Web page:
Review: Laserlyte Plinking Cans & Compact Training Pistol

20140305-105351.jpgIsn’t dry fire training a great option for winters like these, when the range is an iced over highway away, and ammo is still so hard to find anyway? Too many people don’t value the usefulness of dry firing. I imagine this is due to most people’s understand of the definition of “dry firing,” the inability of the shooter to judge if they are practicing correctly, or the spreading of the syndrome I have recently termed, “Dry Fire Training Boredom.” To combat all three of these issues, and probably a few others, Laserlyte now offers a new training target option, Plinking Cans.

If you saw my reviews of Laserlyte’s first target system TLB-1 and Reaction Tyme target system TLB-RT, then you are aware, that I began utterly dissatisfied but was then highly impressed by each of these two devices, respectively. With the two brilliant Reaction Tyme targets, one can practice speed and accuracy, individually or at the same time. I was so impressed with these, that I had trouble imagining how Laserlyte was going to improve on them. When I got a’hold of the new Plinking Can targets TLB-BWC, I got my answer; They couldn’t. I’m not saying that this new product isn’t fun and useful, but if one had to chose between the two devices, the Plinking Cans would not be the winner.

I started in my home around 10am, taking the Laserlyte Plinking Cans from their box and installing the supplied 9 volt batteries (one per can). Immediately the “plunger,” which is in the bottom of the can and is released by a spring which forces the can to topple when the sensor is struck by a beam of light, pops out and then clicks incessantly. It was impossible to even set up the cans, because the plunger was being continuously released and knocking them over. The reason for this, I was told, was that I was using the cans I too bright a room. My conclusion: a room lit purely by daylight was not an appropriate place to train with the Plinking Cans. The most allowable light one can have while using the Plinking Cans can be found somewhere around dusk with all indoor lighting turned off. I found this a bit limiting, but also realized that if I closed all the blinds in my house (since my place gets less natural light than I would like) I could probably us the Plinking Cans any time of the day.

I set the cans up in the living room, one on a speaker, another on the coffee table… while “The Boy” (my future stepson, a 16 year old video gamer) was distracted by something very important on his iPhone. I took out the compact blue pistol, Laserlyte’s LT-TTC, installed the Universal Trainer LT-PRO, and fired twice until I knocked over one of the cans.
Note: The sights on the compact pistol LT-TTC seem just as off as the ones I had issues with on the full size training gun LT-TT. (If I remember to always hold my shot 1.5″ down, they end up perfect. Not necessarily a practice I want to commit to muscle memory.)
This caught “The Boy’s” attention, so we decided to try a little game. We called it Clear the Room. We took turns setting up the Plinking Cans in a dimly lit back bedroom, and would then time eachother to see how fast we could find and then hit all three targets.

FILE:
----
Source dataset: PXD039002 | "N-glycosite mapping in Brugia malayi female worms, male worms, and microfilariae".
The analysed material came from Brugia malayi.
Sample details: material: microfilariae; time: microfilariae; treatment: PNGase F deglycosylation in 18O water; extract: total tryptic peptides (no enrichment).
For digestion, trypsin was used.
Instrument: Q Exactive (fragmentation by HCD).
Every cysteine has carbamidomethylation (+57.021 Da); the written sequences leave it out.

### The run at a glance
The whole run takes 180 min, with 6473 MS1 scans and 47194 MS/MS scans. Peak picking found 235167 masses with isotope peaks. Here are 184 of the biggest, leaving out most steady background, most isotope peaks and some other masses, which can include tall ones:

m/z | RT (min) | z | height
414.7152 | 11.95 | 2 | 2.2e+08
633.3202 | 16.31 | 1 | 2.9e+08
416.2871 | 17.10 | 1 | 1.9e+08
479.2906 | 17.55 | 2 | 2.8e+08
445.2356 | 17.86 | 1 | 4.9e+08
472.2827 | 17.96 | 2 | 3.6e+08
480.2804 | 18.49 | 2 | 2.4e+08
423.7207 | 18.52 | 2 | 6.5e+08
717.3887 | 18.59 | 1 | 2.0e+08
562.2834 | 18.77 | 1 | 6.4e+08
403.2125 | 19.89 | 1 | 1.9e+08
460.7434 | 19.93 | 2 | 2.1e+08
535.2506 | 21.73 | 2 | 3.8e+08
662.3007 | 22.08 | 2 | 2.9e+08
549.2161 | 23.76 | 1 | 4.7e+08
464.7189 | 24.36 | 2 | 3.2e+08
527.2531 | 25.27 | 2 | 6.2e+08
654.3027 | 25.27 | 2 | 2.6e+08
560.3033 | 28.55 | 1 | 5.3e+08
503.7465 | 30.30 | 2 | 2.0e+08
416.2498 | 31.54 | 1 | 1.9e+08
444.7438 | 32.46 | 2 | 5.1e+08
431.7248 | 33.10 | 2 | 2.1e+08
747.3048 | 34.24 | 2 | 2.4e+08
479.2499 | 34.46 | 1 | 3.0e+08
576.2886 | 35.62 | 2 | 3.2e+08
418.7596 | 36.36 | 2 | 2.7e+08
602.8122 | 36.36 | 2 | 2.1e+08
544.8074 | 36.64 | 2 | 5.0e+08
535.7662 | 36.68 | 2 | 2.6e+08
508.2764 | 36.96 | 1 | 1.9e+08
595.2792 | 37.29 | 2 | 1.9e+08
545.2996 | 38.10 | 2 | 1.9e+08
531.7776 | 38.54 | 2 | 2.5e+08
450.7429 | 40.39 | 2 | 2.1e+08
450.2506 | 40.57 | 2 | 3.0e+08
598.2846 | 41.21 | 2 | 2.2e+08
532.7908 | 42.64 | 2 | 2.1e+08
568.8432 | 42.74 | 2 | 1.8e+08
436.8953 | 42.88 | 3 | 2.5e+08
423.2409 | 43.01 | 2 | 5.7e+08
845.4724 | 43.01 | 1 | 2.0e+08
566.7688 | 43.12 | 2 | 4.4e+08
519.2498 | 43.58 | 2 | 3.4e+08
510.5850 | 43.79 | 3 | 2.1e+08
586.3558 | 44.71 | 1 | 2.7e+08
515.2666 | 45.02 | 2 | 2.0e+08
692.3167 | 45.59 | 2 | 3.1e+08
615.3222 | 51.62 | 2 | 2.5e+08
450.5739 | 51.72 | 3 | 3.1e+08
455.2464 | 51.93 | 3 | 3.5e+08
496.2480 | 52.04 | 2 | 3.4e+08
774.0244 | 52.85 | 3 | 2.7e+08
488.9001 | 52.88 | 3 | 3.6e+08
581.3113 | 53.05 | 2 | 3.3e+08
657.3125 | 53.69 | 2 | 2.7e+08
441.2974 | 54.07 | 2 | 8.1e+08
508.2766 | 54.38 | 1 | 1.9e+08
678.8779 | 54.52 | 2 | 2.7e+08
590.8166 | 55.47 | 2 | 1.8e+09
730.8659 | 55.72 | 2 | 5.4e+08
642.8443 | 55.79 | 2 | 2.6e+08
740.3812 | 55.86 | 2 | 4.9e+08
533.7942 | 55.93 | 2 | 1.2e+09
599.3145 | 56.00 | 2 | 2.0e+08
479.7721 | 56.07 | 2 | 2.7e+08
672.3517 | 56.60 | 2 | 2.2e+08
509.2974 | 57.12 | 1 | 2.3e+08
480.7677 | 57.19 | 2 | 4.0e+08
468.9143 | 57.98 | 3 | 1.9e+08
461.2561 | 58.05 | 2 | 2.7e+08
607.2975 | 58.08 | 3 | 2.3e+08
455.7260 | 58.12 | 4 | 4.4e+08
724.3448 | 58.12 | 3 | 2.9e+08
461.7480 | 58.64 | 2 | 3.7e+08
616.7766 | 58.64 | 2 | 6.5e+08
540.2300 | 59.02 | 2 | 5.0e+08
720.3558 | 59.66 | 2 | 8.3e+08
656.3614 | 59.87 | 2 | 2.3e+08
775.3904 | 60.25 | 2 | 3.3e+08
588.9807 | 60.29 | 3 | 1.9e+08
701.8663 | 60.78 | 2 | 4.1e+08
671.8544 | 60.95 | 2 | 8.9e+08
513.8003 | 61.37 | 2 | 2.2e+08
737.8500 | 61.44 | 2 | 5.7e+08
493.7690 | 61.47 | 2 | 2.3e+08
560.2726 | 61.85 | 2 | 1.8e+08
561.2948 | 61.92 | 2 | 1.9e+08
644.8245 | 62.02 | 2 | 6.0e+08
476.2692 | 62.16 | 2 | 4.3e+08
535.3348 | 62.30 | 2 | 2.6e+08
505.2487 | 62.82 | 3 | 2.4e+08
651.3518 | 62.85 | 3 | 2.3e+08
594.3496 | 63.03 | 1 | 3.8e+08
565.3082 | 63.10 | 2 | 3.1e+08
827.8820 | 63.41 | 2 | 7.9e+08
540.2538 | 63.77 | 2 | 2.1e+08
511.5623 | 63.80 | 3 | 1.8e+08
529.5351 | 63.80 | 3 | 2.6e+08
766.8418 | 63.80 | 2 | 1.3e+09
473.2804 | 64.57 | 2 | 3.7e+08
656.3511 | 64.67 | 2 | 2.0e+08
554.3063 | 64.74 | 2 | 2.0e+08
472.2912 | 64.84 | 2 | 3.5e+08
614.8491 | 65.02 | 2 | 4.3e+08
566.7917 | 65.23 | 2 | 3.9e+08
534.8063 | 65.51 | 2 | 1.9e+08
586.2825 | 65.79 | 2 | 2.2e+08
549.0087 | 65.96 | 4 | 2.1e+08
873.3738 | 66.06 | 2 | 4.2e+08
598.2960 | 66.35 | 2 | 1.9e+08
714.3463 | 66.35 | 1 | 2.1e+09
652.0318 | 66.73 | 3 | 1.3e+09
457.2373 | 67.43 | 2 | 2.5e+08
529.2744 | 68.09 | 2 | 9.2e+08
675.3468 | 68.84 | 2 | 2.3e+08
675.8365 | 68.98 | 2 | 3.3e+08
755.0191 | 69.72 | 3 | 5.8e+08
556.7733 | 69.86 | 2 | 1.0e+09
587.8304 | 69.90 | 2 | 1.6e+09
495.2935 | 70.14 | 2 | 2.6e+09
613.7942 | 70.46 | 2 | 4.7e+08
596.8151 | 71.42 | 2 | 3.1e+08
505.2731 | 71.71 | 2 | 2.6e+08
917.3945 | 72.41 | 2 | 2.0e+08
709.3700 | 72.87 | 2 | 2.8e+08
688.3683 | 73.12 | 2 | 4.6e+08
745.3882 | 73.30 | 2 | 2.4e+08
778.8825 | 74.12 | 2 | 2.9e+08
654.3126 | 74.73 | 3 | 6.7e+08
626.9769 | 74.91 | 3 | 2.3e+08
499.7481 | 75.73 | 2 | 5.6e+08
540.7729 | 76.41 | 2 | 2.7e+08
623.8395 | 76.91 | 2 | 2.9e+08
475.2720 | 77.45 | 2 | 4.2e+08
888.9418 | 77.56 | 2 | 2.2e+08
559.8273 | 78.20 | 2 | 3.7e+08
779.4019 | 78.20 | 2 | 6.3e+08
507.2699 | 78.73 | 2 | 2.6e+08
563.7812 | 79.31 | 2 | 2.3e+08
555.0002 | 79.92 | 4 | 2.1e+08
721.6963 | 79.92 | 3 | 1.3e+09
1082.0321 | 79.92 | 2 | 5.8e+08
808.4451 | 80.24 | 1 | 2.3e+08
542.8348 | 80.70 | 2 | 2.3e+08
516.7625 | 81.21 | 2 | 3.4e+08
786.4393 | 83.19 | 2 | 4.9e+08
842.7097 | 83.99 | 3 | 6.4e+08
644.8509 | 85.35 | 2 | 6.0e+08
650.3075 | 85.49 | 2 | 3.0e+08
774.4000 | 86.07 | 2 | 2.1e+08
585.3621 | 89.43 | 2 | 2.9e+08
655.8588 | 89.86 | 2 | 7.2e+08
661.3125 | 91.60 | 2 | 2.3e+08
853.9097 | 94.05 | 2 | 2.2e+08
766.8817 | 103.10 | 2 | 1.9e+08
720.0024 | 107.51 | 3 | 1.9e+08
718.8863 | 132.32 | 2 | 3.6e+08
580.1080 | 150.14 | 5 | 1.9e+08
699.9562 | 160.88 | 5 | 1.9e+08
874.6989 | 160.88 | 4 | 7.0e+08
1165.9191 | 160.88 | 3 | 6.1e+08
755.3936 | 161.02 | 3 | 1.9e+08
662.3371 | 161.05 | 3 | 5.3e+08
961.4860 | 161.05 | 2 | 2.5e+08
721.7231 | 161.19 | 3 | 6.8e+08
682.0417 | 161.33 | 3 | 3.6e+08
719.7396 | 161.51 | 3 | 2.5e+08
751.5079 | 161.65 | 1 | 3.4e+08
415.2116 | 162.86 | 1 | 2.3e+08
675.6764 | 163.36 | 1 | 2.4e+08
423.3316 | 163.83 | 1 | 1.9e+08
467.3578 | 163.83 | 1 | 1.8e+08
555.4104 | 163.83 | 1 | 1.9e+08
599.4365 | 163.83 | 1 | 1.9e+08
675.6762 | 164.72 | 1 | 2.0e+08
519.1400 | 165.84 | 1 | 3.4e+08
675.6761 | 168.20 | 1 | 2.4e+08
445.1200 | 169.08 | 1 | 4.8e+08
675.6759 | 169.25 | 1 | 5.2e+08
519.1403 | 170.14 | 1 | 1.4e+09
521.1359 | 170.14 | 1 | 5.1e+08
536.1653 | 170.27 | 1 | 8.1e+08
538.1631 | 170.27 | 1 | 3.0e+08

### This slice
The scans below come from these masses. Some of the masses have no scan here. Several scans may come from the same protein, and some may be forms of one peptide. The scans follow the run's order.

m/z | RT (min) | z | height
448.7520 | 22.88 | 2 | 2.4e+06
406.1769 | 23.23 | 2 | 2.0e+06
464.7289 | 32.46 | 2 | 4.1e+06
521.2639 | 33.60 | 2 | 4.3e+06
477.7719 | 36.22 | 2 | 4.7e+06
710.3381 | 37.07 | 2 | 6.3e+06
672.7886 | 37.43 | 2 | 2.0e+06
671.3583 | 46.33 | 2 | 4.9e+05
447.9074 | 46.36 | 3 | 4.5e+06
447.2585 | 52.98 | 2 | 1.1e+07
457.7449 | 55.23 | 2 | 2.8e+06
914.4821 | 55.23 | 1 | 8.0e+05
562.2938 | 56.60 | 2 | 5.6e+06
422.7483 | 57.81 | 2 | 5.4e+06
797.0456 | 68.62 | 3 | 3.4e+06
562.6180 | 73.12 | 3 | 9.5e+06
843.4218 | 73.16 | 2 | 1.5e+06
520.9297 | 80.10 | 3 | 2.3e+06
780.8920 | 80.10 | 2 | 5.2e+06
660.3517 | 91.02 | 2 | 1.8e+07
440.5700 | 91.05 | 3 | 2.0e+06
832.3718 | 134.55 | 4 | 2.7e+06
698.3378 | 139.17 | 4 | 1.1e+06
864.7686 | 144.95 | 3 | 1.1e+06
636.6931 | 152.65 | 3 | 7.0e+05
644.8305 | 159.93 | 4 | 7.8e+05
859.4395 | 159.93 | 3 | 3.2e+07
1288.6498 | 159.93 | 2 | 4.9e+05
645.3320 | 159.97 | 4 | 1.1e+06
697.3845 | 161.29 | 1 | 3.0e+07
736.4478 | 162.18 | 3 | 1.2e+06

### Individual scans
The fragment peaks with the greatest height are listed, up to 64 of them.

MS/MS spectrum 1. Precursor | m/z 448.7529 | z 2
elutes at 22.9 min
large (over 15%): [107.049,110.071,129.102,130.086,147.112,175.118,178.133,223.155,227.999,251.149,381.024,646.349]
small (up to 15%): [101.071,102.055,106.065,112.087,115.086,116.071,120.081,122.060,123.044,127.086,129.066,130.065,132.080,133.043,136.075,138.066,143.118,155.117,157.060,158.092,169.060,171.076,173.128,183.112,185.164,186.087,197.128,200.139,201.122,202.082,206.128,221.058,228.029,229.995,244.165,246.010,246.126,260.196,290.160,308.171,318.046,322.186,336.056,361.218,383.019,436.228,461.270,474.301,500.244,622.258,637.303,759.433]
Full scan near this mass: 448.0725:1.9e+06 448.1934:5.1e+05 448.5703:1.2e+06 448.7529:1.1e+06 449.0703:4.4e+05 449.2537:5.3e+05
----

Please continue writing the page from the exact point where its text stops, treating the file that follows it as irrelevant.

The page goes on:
The reactive-ness of the targets was only part of the draw of our game but they made for a much more enjoyable dry firing activity. I doubt I would have inticed “The Boy” with repeated, dry trigger pulls aimed at a spot on a wall, and slide racks after each. It’s far more fun to use the Plinking Cans with a buddy, since they need to be reset each time one is “shot”, but they are definately an affective tool for practicing accuracy. We also considered trying to play “Clear the Room” in the dark and putting a flashlight in the weak hand. This resulted in two realizations. First, a semi-strong flashlight will set off the plinking cans, even if they are not hit by the laser. Second, the sights on the training pistol are black on black, which are useless in a dark room. I ended up painting the front sight on the TTC, but that only helped a little. I’d recommend using one of the laser cartridges Laserlyte offers in a real gun with night sights.

20140305-105510.jpgLaserlyte also sent their compact training pistol along with the Plinking Cans, so that I could compare it to the full size LT-TT. As I might have expected, the smaller grip didn’t fit my long fingers as well as the full size pistol. I tested the trigger pull of both (Trigger pull measurement, sponsored by Brownells) and appreciated that Laserlyte differed them slightly. The compact averaged about 4.5lb and the full size came in at 5lb. Personally, I would have reversed these assigned weights and made he difference slightly more significant, but I appreciate the effort.

Over all, I like Laserlyte’s line of training equipment. I am considering setting up a bunch of stages using both the Plinking Cans and the Reaction Tyme targets, and have late night 3gun training in the back yard. Though I doubt a shot timer could pick up on the click of the training pistol, I imagine some fun and affective dry fire training in my future.


  1. My biggest complain with all of their products is that my SIRT laser will not trip the sensor (at least on the Reaction Tyme target). I find the SIRT training extremely helpful in practice but it would be even better if it worked with something like this. Cool stuff.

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